they willing that the Southern whites
shall be disfranchised, that the negro
vote may be held in solido by a par?
ticular party for its own purposes.
The plau of an electoral appanage
does not suit thc people of the United
"These are uuderstood hero to
constitute' a few of the questions de?
cided by the late elections. The
people have decided to restore peace
on tho basis of oblivion and amnesty."
The New York Tribune retorts:
"Tho Southern mind is not the
mind of that decided majority of the
Southern people who rejoice that the
rebellion is a 'Lost Cause,' but of
tbat minority, who, having failed to
divile the Union and monopolize all
power in the Southern half of it,
now modestly propose to rule the
whole by suppressing and disfran?
chising their loyal neighbors. They
will have a good time in carrying this
programme into effect."
PROBABLY A HOAX.-We have re?
ceived several copies of the following
circular, which seems to have been
generally circulated, as reference is
made to it by several papers:
NORTH-WEST NATIONAL UNION AS?
SOCIATION-THE ASSOCIATION OF THE
PEOPLE OF THE WHOLE UNION.-We
propose-First: That there bo set
apart as tho permanent homo of the
Indians, inhabiting tho Ceutrul Ter?
ritories, the occupation of which*
they now dispute with the whites, all
tho territory lying South of thc Bri?
tish lino, West of tho Stato of Min?
nesota, East of Montana, with tho
Eastern line ol that Territory fixed
at or near the M. 110, (Montana and
Northern Idaho being consolidated,)
and North of Whito Earth River
and n line on or near tho 43d parallel;
also, all the country North of tho
Big Wachita, Weat of tho Indian
Territory-"Neosho," and tue States
of Kansas and Nebraska, with the
Western boundaries of those States
fixed at M. 100, to correspond with
the West line of Neosho; and East of
tho Rio Pecos, of New Mexico, and
a line Northward from that river,
near tho M. 101-tho proper East
lino nf Now Mexico :-,nil ColOfftdo,
thenco to tho North line of Colorado
-a concession which, while credit?
able to tho country, would put an
end to tho "Indian Troubles," not?
withstanding tho "Union Pacific
Railroad and Smoky Hill Route."
For President-James Harlan, of
For Vice-President-Jamos L. Orr,
of South Carolina.
CniCAOo, September, 18G7.
The latest new word-it started in
Now York-is "suicided." Its friends
say it is as good os "collided."
An exohange furnishes the follow
ing kaleidoscopic views of passing
events ia tho world:
Russia liberated her serfs. France
obliged Austria to relax her oppress?
ive grasp on Venice, and the Vene?
tians were restored to their liberty.
Four millions of negroes, without
an effort on their part, were liberated,
and the same act liberated the South
from the responsibility of taking
care of them.
Many of the sons of Erin fought
against tho South, to prevent, as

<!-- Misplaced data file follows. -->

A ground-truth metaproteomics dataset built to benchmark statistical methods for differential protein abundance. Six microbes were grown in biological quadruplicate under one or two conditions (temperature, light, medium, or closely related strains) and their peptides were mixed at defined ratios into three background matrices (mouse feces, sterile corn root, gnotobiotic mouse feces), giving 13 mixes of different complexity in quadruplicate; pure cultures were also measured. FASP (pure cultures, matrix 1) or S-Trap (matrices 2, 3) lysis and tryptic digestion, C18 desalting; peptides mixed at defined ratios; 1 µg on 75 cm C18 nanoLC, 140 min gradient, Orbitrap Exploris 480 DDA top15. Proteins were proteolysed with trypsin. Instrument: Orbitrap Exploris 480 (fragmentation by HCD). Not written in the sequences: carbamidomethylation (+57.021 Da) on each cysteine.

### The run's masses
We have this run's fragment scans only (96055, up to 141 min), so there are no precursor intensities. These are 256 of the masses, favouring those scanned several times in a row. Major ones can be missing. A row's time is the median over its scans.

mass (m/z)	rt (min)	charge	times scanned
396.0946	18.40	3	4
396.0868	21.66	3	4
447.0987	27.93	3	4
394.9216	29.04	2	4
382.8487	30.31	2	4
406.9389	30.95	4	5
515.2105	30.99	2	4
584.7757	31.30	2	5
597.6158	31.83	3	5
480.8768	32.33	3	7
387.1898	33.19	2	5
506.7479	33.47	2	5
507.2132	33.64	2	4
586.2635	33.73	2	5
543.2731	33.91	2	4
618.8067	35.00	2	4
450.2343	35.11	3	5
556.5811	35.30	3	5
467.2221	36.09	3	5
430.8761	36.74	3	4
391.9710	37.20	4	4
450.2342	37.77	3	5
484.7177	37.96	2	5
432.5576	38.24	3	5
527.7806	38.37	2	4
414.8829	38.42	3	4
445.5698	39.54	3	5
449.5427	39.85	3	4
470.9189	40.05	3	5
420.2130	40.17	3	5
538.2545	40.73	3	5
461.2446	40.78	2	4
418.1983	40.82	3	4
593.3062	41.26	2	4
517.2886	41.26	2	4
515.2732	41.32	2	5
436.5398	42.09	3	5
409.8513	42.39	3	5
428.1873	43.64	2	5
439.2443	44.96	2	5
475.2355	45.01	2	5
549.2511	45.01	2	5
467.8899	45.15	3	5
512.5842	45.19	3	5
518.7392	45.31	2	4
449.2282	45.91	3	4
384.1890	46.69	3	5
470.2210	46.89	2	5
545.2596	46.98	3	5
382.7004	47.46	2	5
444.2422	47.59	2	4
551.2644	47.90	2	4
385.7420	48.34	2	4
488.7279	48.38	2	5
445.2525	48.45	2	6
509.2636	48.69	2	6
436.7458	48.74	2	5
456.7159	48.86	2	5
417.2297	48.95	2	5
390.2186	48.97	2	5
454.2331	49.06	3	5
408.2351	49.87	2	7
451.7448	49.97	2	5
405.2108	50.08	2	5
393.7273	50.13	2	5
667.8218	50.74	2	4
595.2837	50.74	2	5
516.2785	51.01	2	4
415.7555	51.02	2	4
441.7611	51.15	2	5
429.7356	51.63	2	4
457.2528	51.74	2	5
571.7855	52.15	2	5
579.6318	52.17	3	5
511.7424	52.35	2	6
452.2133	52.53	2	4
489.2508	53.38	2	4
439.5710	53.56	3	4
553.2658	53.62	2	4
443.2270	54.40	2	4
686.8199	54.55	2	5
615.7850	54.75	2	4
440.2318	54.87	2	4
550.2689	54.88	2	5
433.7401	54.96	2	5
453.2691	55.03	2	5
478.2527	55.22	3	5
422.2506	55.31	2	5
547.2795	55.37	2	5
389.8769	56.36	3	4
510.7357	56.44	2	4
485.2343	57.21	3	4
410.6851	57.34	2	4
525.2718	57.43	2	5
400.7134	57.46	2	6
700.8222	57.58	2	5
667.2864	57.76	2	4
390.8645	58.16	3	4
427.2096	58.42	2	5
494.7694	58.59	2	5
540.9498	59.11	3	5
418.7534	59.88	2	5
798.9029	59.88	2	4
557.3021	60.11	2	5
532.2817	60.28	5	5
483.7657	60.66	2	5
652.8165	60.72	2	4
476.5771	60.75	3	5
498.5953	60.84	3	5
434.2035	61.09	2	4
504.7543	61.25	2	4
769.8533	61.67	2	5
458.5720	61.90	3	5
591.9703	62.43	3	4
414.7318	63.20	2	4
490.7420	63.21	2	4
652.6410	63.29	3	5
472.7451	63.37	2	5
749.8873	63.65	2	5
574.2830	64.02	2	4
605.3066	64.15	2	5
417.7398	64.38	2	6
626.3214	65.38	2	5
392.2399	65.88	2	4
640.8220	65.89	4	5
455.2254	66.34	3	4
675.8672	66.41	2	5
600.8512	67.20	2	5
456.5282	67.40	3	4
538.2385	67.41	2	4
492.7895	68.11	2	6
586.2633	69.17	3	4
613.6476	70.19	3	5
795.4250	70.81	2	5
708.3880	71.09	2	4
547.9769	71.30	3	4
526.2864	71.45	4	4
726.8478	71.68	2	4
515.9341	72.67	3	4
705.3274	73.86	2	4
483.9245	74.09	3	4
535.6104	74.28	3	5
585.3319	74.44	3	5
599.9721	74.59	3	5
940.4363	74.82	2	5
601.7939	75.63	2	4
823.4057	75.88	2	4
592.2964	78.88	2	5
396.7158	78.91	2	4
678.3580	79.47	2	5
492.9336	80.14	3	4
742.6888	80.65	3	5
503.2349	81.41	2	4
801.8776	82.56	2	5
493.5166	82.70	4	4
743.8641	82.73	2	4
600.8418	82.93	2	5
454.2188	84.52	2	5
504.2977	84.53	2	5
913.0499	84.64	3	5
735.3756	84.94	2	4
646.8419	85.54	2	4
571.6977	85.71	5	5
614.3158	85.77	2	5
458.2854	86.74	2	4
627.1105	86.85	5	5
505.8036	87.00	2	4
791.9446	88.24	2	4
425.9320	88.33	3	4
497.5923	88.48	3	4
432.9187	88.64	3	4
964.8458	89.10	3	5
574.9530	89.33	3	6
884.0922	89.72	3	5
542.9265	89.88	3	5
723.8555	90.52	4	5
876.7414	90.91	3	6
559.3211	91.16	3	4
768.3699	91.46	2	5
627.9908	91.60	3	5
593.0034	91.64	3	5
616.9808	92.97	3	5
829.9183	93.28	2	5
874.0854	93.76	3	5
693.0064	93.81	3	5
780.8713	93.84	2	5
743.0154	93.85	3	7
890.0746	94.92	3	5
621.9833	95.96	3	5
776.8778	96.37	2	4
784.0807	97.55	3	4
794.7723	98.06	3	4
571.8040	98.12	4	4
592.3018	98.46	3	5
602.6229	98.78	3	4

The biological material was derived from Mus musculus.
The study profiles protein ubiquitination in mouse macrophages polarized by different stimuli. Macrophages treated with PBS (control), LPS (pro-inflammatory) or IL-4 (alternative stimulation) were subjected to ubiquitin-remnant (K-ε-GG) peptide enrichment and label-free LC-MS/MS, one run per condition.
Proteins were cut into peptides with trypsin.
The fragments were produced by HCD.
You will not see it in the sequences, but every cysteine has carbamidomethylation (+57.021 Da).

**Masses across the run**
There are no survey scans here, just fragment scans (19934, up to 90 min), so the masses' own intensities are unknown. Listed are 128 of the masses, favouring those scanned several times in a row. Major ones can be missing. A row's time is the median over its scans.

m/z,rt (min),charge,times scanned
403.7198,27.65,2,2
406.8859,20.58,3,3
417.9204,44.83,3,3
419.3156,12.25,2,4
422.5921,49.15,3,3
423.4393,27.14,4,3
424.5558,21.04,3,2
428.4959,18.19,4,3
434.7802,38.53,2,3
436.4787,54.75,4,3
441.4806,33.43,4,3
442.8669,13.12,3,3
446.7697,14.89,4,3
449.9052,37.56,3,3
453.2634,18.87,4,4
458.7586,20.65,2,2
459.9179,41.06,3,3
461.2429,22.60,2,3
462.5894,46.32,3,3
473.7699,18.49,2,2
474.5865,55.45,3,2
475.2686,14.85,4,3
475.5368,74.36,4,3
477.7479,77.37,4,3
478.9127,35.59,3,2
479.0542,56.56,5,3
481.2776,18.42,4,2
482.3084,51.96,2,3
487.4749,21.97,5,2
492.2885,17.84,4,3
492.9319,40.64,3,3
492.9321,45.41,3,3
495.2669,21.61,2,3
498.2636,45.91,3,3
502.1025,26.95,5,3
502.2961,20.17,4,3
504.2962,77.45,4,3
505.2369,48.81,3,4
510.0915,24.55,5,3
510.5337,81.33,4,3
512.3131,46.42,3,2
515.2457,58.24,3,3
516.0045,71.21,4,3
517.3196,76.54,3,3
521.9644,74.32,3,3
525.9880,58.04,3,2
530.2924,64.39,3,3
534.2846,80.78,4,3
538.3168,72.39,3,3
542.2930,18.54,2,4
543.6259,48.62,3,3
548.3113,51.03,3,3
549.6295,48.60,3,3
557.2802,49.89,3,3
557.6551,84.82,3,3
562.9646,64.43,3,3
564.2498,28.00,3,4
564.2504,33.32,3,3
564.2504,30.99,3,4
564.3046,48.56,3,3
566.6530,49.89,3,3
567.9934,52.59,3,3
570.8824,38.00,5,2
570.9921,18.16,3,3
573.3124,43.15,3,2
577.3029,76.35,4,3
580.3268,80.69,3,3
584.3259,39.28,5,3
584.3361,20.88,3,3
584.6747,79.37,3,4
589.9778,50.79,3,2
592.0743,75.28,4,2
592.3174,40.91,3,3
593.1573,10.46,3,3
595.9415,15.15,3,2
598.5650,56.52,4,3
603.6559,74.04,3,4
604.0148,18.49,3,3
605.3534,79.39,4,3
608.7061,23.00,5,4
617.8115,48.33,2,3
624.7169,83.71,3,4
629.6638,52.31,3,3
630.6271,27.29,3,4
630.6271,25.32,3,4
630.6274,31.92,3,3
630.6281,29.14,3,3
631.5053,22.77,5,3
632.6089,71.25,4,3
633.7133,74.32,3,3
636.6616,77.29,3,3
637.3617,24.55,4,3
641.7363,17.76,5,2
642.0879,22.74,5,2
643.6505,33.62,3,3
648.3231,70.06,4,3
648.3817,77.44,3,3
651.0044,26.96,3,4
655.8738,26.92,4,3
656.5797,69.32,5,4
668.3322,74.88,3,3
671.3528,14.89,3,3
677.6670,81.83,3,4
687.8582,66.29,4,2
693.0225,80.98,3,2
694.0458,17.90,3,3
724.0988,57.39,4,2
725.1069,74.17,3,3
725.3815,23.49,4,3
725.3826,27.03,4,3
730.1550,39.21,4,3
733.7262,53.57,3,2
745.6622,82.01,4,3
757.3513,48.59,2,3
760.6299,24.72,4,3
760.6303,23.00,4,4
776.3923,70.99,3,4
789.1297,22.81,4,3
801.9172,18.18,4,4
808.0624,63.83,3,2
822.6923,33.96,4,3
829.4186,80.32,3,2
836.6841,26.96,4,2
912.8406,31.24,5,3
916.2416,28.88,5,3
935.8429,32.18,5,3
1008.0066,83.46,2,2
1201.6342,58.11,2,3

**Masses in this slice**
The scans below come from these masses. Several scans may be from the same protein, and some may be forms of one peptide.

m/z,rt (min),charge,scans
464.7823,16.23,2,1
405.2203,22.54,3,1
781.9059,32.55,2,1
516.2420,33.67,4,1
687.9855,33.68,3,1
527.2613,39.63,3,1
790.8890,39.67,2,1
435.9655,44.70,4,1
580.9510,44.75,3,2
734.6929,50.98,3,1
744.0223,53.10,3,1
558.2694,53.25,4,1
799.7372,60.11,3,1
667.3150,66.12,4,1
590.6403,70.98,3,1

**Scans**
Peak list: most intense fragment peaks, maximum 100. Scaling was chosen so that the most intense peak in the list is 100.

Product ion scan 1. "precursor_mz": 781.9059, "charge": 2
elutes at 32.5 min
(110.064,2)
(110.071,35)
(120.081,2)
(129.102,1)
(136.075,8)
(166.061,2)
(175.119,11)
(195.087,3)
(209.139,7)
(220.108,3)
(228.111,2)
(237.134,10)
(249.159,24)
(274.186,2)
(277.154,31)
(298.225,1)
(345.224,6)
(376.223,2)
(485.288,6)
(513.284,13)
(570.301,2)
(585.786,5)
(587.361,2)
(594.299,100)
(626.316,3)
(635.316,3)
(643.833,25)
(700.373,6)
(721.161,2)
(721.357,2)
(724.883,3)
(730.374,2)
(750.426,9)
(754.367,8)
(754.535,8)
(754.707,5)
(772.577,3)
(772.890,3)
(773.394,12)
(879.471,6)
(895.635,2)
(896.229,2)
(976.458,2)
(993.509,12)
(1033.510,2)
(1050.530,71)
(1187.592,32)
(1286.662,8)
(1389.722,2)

they supposed, tho extension of
slavery. Promises of assistance for
the liberation of Ireland were ex?
pected to bo fulfilled. Fenianistn
was organized-the people adopted
it. and tho clergy opposed it. The
advico of the clergy was rejected, and
tho people were freed from that in?
England covertly instigated and
funned tho flame uf discord in this
country, which resulted in the late
bloody war. Her neutrality deceived
both parties in tho conflict. The
profits from manufactured articles
for war purposes enabled ber citizen^
to be'couie freeholders, and recently
about one million were enfranchised,
thus giving freedom to about five
millions of people.
Doubtless, the free discussion of
the "American questiou" was the
instrumental cause of openiug their
eyes to a right appreciation of liberty.
The Government of England hoped
for the reverse; Providence ordained
A word or blink from Napoleon the
Third caused nations to prepare for
war, stocks to rise or fall, and set the
knowing ones agog to defiue the
meaning of a seutence uttered bv
Bismarck exorcised this ghost of
the world, aud also put a quietus
upon that monster of oppression,
"the balance of power."
This Bismarck, who may be sur?
named Jack, the Giant Killer, may
give trouble yet.
The Cretans will probably get free?
dom, and tho Russians gain posses?
sion of Constantinople, which will
enable them to enjoy the freedom of
Italy bids fair to be successful in
her struggle for freedom.
The Spaniards are in revolt for
Mexico is freed from European
Recent elections in this country
indicate freedom from radicalism.
King Cotton was to exact tribute,
but present prices indicate that the
world is free from his dominion.
Thc Trial ot nr. Davis.
The New York Tribune, of tho 25th
"Chief Justice Chase, the whole
country will gladly hear, has given
notice that bo will preside at the trial
of Jefferson Davis, provided the
parties will consent to bring it on
November 13th instead of November
27th-tho latter being the day speci?
fied in Davis* bail-bond for his ap?
pearance to answer to tho indictment
found against him. As the Chief
Justice is to preside iu the Supreme
Court, which commences its annual
session on the first Monday in De?
cember, his request is reasonable,
and, wo presume, will be acceeded to.
So we may consider it settled that the
trial will commence on the 13th prox?
imo, and that the Chief Justice will
"May we not now hope that the
Attorney-General will lead the prose?
cution? This is no petty larceny
matter. It were sheer affectation to
mistake it as other than a great State
trial-one destined to be cited as a
precedent-to be studied and com?
mented on through many years. The
questions involved are those of pub?
lic and constitutional law-thero are
no facts in dispute, and tho exami?
nation of witnesses need not occupy
two hours. Wo judge, also, that tho
empanneling of tho jury need excite
little interest, since tho issue must
depeud on tho law of tho case as
ruled by tho Court. That Jefferson
Davis levied war against tho United
States is as incontestable a fact as
that Andrew Johnson is now Presi?
dent, or Salmon P. Cbaso Chief Jus?
tice; wo cannotgsuppose that eminent
lawyers will hesitate to admit it.
And, as tho only grave questions in?
volved aro questions-of law, it would
seom plain that the law on which a